Civil War

  • The South Secedes

    The South Secedes
    South Carolina acted first, calling for a convention to secede from the Union. State by state, conventions were held, and the Confederacy was formed.
  • Fort Sumter

    Fort Sumter
    Inside the fort, no effort was made to return the fire for more than two hours. The fort's supply of ammunition was ill-suited for the task at hand, and because there were no fuses for their explosive shells, only solid shot could be used against the Rebel batteries. The fort's biggest guns, heavy Columbiads and eight-inch howitzers, were on the top tier of the fort and there were no masonry casemates to protect the gunners, so Anderson opted to use only the casemated guns on the lower tier.
  • The Battle of Shiloh

    The Battle of Shiloh
    Aware of Grant's location and strength—and that more Yankees were on the way—Johnston originally planned to attack the unfortified Union position on April 4, but weather and other logistical concerns delayed the attack until April 6. The Confederate's morning assault completely surprised and routed many of the unprepared Northerners. By afternoon, the a few stalwart bands of Federals established a battle line along a sunken road, known as the “Hornets Nest.”
  • Emancipation Proclamation

    Emancipation Proclamation
    Whereas, on the twenty-second day of September, in the year of our Lord one thousand eight hundred and sixty-two, a proclamation was issued by the President of the United States, containing, among other things.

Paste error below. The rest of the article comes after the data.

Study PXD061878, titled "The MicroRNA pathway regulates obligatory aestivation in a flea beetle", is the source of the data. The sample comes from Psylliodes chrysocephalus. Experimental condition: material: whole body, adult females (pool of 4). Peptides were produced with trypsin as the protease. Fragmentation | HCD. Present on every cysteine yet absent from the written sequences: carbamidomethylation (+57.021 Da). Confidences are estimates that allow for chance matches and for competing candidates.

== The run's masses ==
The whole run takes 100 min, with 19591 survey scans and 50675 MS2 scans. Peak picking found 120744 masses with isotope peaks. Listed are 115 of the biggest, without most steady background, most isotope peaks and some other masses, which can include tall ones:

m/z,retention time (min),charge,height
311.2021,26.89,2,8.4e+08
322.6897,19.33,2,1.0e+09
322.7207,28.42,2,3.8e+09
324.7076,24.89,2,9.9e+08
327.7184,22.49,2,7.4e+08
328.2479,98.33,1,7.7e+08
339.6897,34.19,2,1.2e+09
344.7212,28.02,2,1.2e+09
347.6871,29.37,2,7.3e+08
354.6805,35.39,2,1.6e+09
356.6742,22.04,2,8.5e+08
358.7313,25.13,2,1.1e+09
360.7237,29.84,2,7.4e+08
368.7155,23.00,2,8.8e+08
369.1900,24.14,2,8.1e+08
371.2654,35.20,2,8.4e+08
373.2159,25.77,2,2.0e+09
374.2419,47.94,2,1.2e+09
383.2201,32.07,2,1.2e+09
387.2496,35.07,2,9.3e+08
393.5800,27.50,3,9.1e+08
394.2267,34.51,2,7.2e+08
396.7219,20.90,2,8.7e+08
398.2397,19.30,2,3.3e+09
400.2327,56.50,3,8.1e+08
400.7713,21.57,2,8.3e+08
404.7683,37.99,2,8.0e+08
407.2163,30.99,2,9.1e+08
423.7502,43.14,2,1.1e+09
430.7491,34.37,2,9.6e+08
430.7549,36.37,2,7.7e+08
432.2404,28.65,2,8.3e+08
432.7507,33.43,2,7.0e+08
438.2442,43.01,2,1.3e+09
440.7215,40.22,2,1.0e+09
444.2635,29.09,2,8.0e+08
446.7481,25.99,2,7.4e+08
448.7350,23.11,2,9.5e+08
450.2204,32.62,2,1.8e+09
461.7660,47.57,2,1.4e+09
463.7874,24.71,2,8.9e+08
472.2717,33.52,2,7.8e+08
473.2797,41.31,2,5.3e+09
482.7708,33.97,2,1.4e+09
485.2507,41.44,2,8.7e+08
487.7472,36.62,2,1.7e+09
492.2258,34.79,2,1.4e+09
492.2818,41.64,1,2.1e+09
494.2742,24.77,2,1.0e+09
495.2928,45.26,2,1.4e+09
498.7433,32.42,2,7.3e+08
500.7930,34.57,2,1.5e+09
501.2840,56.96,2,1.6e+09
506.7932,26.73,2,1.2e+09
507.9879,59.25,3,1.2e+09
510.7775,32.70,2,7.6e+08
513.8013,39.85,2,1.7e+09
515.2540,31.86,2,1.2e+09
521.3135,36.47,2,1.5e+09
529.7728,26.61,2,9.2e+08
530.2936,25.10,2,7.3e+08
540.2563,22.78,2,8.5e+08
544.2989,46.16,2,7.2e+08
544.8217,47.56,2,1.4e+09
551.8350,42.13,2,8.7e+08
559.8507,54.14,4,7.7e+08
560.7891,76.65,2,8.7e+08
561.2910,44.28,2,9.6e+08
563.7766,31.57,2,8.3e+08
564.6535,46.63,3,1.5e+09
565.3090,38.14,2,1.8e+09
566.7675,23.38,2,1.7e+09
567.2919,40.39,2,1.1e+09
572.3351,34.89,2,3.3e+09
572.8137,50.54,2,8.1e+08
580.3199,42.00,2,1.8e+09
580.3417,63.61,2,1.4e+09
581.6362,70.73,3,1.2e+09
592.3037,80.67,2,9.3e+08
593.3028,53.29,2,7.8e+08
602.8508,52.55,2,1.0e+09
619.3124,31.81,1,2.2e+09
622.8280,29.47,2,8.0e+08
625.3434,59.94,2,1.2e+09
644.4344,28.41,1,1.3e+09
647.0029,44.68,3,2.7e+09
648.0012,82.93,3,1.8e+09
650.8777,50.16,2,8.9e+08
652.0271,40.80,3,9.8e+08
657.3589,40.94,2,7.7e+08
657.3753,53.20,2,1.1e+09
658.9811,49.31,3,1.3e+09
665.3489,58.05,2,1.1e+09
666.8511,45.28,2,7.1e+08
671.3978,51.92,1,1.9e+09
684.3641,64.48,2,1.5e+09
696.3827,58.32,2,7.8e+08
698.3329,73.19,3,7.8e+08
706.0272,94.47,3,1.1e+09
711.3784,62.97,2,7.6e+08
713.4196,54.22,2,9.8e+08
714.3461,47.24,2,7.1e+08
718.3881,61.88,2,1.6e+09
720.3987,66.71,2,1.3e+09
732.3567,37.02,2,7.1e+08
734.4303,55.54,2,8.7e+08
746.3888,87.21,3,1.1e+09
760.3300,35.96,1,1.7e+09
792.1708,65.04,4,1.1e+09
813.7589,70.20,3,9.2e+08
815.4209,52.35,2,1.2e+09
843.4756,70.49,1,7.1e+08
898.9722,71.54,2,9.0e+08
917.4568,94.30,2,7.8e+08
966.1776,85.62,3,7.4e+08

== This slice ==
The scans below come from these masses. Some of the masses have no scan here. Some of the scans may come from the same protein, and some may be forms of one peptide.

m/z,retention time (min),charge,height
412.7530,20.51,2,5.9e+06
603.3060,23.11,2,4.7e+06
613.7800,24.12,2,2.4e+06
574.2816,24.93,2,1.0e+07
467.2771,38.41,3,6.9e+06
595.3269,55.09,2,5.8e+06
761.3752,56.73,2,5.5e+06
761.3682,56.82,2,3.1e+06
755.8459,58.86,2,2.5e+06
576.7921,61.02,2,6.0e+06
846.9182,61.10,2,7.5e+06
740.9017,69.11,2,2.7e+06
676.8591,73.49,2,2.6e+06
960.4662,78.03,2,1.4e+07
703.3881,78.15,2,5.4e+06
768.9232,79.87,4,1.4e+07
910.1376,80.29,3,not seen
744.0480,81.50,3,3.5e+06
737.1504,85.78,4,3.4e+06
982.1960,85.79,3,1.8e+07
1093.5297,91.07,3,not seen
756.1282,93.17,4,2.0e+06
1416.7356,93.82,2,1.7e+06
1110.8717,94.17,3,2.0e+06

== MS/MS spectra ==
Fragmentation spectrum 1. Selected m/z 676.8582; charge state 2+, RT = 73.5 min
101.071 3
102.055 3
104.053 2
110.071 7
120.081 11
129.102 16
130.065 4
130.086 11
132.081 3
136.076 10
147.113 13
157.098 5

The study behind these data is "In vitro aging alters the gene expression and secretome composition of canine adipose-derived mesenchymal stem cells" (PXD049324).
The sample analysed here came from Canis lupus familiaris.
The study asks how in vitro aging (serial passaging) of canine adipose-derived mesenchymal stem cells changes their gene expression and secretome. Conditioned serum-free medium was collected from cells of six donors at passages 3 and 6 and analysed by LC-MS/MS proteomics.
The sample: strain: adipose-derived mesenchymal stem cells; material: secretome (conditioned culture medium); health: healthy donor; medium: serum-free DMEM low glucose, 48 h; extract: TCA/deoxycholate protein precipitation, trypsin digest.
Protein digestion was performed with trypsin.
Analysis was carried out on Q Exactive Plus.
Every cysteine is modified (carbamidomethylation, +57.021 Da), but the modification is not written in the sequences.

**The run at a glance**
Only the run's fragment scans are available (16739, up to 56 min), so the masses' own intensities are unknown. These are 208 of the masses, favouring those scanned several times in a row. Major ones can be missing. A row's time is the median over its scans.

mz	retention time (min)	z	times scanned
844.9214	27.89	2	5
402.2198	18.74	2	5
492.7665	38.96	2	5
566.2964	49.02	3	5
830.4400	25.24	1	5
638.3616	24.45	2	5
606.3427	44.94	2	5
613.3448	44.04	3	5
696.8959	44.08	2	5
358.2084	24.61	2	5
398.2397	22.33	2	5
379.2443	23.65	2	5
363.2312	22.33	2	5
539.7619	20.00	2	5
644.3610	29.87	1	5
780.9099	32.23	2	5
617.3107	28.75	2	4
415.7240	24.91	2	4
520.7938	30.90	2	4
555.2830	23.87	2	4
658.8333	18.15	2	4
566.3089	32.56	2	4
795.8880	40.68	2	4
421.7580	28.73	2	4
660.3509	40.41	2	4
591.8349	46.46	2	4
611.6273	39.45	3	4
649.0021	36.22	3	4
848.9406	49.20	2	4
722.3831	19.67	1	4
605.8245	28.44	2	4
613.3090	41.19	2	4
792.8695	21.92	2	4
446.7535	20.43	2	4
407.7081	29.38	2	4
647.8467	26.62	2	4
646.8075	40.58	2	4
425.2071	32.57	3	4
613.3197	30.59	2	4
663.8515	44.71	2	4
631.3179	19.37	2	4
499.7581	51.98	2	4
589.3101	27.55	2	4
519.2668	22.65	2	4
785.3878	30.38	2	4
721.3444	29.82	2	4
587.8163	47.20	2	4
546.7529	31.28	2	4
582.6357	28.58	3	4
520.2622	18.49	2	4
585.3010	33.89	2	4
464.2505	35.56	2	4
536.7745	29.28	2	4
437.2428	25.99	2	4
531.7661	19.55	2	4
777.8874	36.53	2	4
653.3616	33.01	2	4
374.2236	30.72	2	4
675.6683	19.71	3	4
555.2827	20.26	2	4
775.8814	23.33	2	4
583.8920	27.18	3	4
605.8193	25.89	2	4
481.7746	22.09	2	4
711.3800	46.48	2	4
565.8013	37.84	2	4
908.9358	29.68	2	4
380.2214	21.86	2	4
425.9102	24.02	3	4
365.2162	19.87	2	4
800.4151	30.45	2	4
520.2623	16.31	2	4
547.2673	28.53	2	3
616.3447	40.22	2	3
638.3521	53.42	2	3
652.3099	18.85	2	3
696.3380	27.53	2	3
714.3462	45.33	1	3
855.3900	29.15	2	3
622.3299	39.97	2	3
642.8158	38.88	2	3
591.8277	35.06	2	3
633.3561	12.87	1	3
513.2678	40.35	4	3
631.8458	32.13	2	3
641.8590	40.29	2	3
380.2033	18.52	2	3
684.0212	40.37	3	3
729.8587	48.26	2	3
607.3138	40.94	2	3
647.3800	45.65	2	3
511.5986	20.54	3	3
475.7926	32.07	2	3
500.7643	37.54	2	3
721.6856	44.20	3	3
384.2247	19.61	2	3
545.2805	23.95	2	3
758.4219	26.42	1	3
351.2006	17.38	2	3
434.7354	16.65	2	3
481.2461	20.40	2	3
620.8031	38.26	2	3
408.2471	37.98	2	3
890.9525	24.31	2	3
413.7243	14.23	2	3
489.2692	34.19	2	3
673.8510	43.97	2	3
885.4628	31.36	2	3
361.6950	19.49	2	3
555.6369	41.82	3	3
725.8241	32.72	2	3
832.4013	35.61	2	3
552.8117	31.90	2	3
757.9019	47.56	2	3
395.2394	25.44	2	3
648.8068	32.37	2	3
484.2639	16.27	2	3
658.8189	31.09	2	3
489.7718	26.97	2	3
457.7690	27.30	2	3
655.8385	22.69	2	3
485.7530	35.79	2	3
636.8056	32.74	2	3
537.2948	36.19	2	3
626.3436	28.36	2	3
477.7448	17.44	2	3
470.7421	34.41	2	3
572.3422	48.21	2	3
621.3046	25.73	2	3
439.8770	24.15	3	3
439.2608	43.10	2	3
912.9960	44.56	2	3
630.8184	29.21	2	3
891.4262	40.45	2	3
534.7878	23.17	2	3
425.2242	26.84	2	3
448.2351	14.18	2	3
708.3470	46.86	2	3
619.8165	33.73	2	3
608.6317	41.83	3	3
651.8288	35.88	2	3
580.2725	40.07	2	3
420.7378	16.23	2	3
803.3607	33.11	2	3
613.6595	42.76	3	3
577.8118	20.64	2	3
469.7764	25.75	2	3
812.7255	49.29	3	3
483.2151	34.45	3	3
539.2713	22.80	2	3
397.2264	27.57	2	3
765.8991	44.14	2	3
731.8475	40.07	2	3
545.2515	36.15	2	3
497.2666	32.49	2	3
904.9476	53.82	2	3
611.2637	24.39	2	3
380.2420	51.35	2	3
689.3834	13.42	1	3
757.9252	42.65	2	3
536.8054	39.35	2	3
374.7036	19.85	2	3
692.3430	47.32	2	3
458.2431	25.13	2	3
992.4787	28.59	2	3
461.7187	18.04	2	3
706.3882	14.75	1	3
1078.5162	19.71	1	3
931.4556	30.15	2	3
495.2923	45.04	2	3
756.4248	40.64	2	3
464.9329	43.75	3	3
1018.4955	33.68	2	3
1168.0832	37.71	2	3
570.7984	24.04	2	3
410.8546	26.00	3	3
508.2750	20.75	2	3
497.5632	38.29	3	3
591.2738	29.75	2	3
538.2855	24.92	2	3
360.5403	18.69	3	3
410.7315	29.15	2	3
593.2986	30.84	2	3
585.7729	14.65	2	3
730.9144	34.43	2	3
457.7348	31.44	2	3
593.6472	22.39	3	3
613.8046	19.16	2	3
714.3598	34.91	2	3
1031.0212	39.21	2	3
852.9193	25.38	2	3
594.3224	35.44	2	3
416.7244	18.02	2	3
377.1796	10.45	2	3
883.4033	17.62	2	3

• The Gettysburg Address

    The Gettysburg Address
    Four score and seven years ago our fathers brought forth on this continent, a new nation, conceived in Liberty, and dedicated to the proposition that all men are created equal.
  • Sherman's March to the Sea

    Sherman's March to the Sea
    When, on May 6, 1864, Sherman began to move southward from the vicinity of Chattanooga, his army was confronted by a Confederate force of 55,000 men, led by confederate General Joseph E. Johnston, and arranged in three corps, commanded respectively by Generals Hardee, John Hood, and Polk
  • Surrender at Appomattox

    Surrender at Appomattox
    With his army surrounded, his men weak and exhausted, Robert E. Lee realized there was little choice but to consider the surrender of his Army to General Grant. After a series of notes between the two leaders, they agreed to meet on April 9, 1865, at the house of Wilmer McLean in the village of Appomattox Courthouse. The meeting lasted approximately two and one-half hours and at its conclusion the bloodliest conflict in the nation's history neared its end.
  • Assassination of Lincoln

    Assassination of Lincoln
    On April 14, 1865, John Wilkes Booth, a famous actor and Confederate sympathizer, fatally shot President Abraham Lincoln at a play at Ford's Theatre in Washington, D.C. The attack came only five days after Confederate General Robert E. Lee surrendered his massive army at Appomattox Court House, Virginia, effectively ending the American Civil War.